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Spokane, Washington  Est. May 19, 1883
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Developers attack zoning reforms

Commercial developers took aim Monday at portions of a sweeping reform of the city’s zoning code, questioning whether Spokane needs to require apartments in neighborhood business areas.

The Spokane City Council is considering a proposal that seeks to create trendy new “urban villages” where people can shop, live, dine and work without having to rely so much on their automobiles.

But two prominent developers testified that adding apartments to these mixed-use centers will only take away from a lack of commercially zoned land in Spokane.

Council members decided to take at least two more weeks to consider the changes before any possible vote, and to continue accepting public comment at City Hall through Monday.

The current proposal seeks to simplify regulations on commercial and office zones outside of the central business district as well as four neighborhood centers zoned separately in 2003. A new zoning code for residential areas is in the works, but not yet ready for City Council action.

The commercial and office proposal would rezone 19 existing commercial areas around the city from their neighborhood business uses to a new neighborhood mixed-use zone, in which residences would have to be added to projects involving more than 10,000 square feet of retail space.

Developer Harlan Douglass said he would be forced to add 40 apartments to his 5-acre property at Nine Mile Road and North Royal Drive in order to build a 40,000-square-foot supermarket there. He said he is concerned about conflicts over parking between shoppers and residents as well as having enough space on the lot to accommodate both.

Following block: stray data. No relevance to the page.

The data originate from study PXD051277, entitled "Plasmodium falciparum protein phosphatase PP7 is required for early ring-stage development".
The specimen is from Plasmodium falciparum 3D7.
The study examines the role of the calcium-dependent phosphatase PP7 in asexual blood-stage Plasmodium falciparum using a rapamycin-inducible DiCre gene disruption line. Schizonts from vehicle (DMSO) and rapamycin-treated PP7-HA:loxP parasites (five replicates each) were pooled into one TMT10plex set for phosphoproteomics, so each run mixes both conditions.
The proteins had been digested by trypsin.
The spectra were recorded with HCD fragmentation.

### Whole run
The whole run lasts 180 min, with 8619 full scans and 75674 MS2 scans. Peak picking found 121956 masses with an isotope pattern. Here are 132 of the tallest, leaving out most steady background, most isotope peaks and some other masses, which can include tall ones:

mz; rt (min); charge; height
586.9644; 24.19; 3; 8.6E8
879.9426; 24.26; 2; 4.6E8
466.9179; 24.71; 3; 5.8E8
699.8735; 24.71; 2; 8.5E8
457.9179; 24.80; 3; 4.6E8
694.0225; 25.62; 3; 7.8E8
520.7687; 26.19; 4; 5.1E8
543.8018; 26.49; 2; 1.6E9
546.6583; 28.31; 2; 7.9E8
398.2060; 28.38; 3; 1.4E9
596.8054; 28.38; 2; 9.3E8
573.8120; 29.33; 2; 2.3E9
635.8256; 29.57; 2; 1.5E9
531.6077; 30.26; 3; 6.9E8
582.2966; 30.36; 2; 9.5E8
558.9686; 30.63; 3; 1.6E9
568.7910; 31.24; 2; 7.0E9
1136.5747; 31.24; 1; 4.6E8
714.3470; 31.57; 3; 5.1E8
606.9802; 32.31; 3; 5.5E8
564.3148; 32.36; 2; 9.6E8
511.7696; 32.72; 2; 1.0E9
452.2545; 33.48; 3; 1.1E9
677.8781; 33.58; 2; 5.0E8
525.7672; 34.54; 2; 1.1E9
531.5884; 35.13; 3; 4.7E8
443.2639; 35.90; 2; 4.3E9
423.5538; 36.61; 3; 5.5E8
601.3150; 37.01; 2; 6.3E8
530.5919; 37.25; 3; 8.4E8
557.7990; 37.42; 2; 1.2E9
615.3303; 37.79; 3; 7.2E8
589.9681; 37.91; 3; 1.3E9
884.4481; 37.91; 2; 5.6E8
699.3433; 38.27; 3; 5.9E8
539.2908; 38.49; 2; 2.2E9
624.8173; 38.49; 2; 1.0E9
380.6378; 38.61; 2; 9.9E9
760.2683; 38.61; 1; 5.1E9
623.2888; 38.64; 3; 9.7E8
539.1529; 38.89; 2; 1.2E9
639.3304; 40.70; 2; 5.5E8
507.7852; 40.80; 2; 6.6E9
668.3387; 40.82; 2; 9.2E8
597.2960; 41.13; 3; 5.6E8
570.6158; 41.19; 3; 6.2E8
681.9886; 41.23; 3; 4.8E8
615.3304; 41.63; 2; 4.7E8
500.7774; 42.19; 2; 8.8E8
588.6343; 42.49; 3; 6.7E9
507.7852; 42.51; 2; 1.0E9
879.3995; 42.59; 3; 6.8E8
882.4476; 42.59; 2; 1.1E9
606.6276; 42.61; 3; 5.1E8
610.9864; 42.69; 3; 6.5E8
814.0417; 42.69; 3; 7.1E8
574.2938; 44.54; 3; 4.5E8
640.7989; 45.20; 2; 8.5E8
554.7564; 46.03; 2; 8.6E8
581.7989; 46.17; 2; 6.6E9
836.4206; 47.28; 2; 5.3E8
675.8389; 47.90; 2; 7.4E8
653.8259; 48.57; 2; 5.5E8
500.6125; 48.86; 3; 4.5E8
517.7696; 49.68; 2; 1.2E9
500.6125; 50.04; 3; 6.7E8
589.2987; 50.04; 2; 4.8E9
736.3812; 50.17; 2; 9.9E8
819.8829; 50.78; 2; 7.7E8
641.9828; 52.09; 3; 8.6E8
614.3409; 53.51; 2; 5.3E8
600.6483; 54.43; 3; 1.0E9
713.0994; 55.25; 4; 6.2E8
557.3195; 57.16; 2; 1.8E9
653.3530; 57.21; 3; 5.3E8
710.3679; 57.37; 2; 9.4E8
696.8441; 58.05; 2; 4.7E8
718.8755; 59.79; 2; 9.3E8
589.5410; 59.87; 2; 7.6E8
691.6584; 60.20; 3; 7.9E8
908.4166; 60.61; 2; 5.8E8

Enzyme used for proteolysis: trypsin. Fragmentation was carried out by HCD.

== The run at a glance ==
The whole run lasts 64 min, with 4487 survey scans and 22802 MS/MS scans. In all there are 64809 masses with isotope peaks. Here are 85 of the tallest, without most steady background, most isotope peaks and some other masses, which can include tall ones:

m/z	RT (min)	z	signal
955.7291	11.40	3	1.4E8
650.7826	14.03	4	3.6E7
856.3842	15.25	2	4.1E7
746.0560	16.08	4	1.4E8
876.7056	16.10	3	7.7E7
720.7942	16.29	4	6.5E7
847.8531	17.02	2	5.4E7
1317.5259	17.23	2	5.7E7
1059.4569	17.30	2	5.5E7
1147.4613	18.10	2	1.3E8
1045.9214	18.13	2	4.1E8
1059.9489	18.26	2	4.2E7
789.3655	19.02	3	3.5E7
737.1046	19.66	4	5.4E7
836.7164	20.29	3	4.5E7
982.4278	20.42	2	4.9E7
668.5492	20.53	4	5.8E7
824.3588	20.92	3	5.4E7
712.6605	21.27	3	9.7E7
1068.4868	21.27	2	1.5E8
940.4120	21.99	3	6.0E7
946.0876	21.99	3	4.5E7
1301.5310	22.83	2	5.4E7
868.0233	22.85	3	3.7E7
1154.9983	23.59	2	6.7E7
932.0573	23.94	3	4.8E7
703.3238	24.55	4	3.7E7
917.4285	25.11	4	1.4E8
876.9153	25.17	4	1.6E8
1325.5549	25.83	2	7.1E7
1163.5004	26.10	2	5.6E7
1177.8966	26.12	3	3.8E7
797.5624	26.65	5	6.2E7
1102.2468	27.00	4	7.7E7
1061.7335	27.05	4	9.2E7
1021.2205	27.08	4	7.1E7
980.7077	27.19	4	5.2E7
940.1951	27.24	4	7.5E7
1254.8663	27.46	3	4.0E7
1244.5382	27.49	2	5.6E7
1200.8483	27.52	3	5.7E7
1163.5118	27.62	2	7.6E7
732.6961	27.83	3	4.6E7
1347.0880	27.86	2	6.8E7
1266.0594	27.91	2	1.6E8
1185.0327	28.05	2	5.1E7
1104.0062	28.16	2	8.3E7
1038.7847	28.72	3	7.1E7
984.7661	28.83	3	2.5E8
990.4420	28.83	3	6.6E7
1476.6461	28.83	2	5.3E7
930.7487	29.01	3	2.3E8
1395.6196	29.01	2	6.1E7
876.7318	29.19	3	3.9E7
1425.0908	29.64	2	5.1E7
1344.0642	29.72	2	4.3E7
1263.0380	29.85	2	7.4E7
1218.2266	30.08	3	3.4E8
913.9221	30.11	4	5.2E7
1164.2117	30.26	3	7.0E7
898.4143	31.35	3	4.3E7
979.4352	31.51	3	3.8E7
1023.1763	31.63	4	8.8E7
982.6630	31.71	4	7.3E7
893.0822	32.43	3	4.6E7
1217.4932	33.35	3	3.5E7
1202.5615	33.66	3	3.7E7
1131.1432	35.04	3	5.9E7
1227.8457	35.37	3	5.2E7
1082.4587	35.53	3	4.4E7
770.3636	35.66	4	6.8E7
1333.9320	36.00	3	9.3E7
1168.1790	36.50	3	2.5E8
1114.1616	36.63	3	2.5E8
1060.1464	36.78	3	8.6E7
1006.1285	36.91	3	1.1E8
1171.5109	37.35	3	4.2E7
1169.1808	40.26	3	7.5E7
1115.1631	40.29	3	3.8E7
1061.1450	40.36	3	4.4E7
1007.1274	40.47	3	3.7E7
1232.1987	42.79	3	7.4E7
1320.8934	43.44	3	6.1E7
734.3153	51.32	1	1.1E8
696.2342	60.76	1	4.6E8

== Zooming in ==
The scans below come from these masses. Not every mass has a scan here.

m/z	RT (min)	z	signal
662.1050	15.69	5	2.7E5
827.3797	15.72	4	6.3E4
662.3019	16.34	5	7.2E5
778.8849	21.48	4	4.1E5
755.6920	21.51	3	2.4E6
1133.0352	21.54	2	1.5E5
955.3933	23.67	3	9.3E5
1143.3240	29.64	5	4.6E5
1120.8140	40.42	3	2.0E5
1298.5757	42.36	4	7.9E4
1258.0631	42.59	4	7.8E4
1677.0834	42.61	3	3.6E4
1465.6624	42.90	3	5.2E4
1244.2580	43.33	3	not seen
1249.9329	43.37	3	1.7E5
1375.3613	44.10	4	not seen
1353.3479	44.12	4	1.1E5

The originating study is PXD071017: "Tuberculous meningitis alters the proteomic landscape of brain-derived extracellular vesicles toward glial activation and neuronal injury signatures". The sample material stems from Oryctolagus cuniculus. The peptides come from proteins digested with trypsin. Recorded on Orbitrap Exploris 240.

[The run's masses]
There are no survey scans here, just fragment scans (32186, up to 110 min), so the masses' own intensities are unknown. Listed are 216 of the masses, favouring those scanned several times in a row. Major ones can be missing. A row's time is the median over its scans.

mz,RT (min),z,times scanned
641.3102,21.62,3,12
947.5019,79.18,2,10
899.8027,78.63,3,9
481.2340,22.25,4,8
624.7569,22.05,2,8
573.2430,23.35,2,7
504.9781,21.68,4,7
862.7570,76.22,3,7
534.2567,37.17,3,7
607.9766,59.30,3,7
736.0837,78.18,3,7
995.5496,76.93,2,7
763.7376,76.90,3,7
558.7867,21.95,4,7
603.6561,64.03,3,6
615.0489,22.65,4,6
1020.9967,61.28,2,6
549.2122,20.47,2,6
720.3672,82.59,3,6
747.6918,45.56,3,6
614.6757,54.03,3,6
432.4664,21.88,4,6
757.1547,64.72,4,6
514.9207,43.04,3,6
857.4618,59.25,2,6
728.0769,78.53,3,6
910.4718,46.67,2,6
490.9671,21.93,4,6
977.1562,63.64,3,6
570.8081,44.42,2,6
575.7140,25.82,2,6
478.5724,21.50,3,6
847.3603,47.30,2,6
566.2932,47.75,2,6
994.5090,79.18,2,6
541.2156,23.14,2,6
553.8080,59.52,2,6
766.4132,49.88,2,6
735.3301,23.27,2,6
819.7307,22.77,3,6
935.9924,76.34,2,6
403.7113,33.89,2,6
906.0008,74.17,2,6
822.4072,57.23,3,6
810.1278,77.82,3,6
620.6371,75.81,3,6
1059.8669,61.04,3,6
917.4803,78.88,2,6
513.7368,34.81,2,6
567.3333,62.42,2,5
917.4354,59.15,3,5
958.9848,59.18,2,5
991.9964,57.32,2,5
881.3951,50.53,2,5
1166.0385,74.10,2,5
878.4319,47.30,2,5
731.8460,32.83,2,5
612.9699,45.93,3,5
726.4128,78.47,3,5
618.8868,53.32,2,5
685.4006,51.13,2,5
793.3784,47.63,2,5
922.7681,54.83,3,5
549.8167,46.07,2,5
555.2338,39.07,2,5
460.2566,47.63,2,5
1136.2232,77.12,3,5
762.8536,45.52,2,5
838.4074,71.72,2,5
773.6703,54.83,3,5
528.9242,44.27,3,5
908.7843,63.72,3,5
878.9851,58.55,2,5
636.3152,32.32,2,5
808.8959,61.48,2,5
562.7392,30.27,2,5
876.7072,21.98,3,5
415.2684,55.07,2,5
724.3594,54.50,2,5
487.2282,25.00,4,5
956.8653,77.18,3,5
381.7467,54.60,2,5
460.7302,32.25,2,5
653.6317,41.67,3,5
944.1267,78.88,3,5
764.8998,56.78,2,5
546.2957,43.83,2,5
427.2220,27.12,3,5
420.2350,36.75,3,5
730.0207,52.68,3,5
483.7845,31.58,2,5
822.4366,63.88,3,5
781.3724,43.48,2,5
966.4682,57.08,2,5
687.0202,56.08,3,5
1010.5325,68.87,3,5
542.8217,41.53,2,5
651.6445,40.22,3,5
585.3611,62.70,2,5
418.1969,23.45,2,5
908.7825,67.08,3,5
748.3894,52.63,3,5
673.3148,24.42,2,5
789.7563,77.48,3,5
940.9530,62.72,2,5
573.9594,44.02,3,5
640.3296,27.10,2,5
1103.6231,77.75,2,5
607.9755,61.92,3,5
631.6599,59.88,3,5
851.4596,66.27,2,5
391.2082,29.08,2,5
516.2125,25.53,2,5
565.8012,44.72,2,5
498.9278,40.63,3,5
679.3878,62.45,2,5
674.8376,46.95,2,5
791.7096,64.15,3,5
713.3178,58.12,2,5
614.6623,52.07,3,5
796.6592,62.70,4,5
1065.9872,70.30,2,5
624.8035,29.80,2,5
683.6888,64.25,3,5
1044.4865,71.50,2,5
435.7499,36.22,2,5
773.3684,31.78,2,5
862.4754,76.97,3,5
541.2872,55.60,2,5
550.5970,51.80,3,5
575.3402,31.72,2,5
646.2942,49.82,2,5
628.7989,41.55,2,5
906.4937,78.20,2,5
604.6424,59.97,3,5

Attorney Margaret Arpin said the owner of a similar property on North Indian Trail Road faces the same problem. She suggested the council consider a compromise: including previously built residences as credit toward the mixed-use requirement. Or, she said, the council could simply dump the residential requirement.

Arpin and Douglass questioned the wisdom of requiring more windows on ground floors of retail projects. Arpin also said reduced parking may become a problem at some businesses.

Cliff Cameron, a developer who works with Douglass, said the city should consider rezoning industrial land east of Nevada Street and north of Francis Avenue to commercial use. He said similar rezoning near Northpointe Shopping Center has proven successful.

Dr. Marcus DeWood, owner of property west of the Spokane County Courthouse, asked the council to increase the height limit for the office zone in which his property sits. He said he wants to build a 150-foot office tower with parking for 500 cars just to the west of the Courthouse, but the proposed changes would continue an existing 35-foot height limit in an area that is also residential.

Joe Harwood, a co-owner of The Gables on Broadway, 1302 W. Broadway, said he was watching the council meeting on Cable Channel 5 at home when he heard DeWood make the request. He left home and went to City Hall where he testified against allowing the 150-foot height adjacent to the historic apartments.

“I just want to voice a concern about that,” he said.

Property owners from the Browne’s Addition Neighborhood asked the council to include retail uses in the office zone near the city’s new Fire Station No. 4 at Maple and Riverside. Patricia Sampson said she is seeking a historic designation for the windmill building at Second and Maple and believes it would be a great location for a small shop.

Denny Christenson, an architect at 1614 W. Riverside, said residents in Browne’s Addition support allowing parts of the neighborhood to have mix of uses.

Sue Millersmith, whose family owns commercial property at Francis and Nevada, asked the council to consider expanding the commercial zone to two adjacent residences, which her family also owns.

However, the zoning code proposal under consideration does not call for expanding existing zones, but rather, swapping 19 current designations for six new ones.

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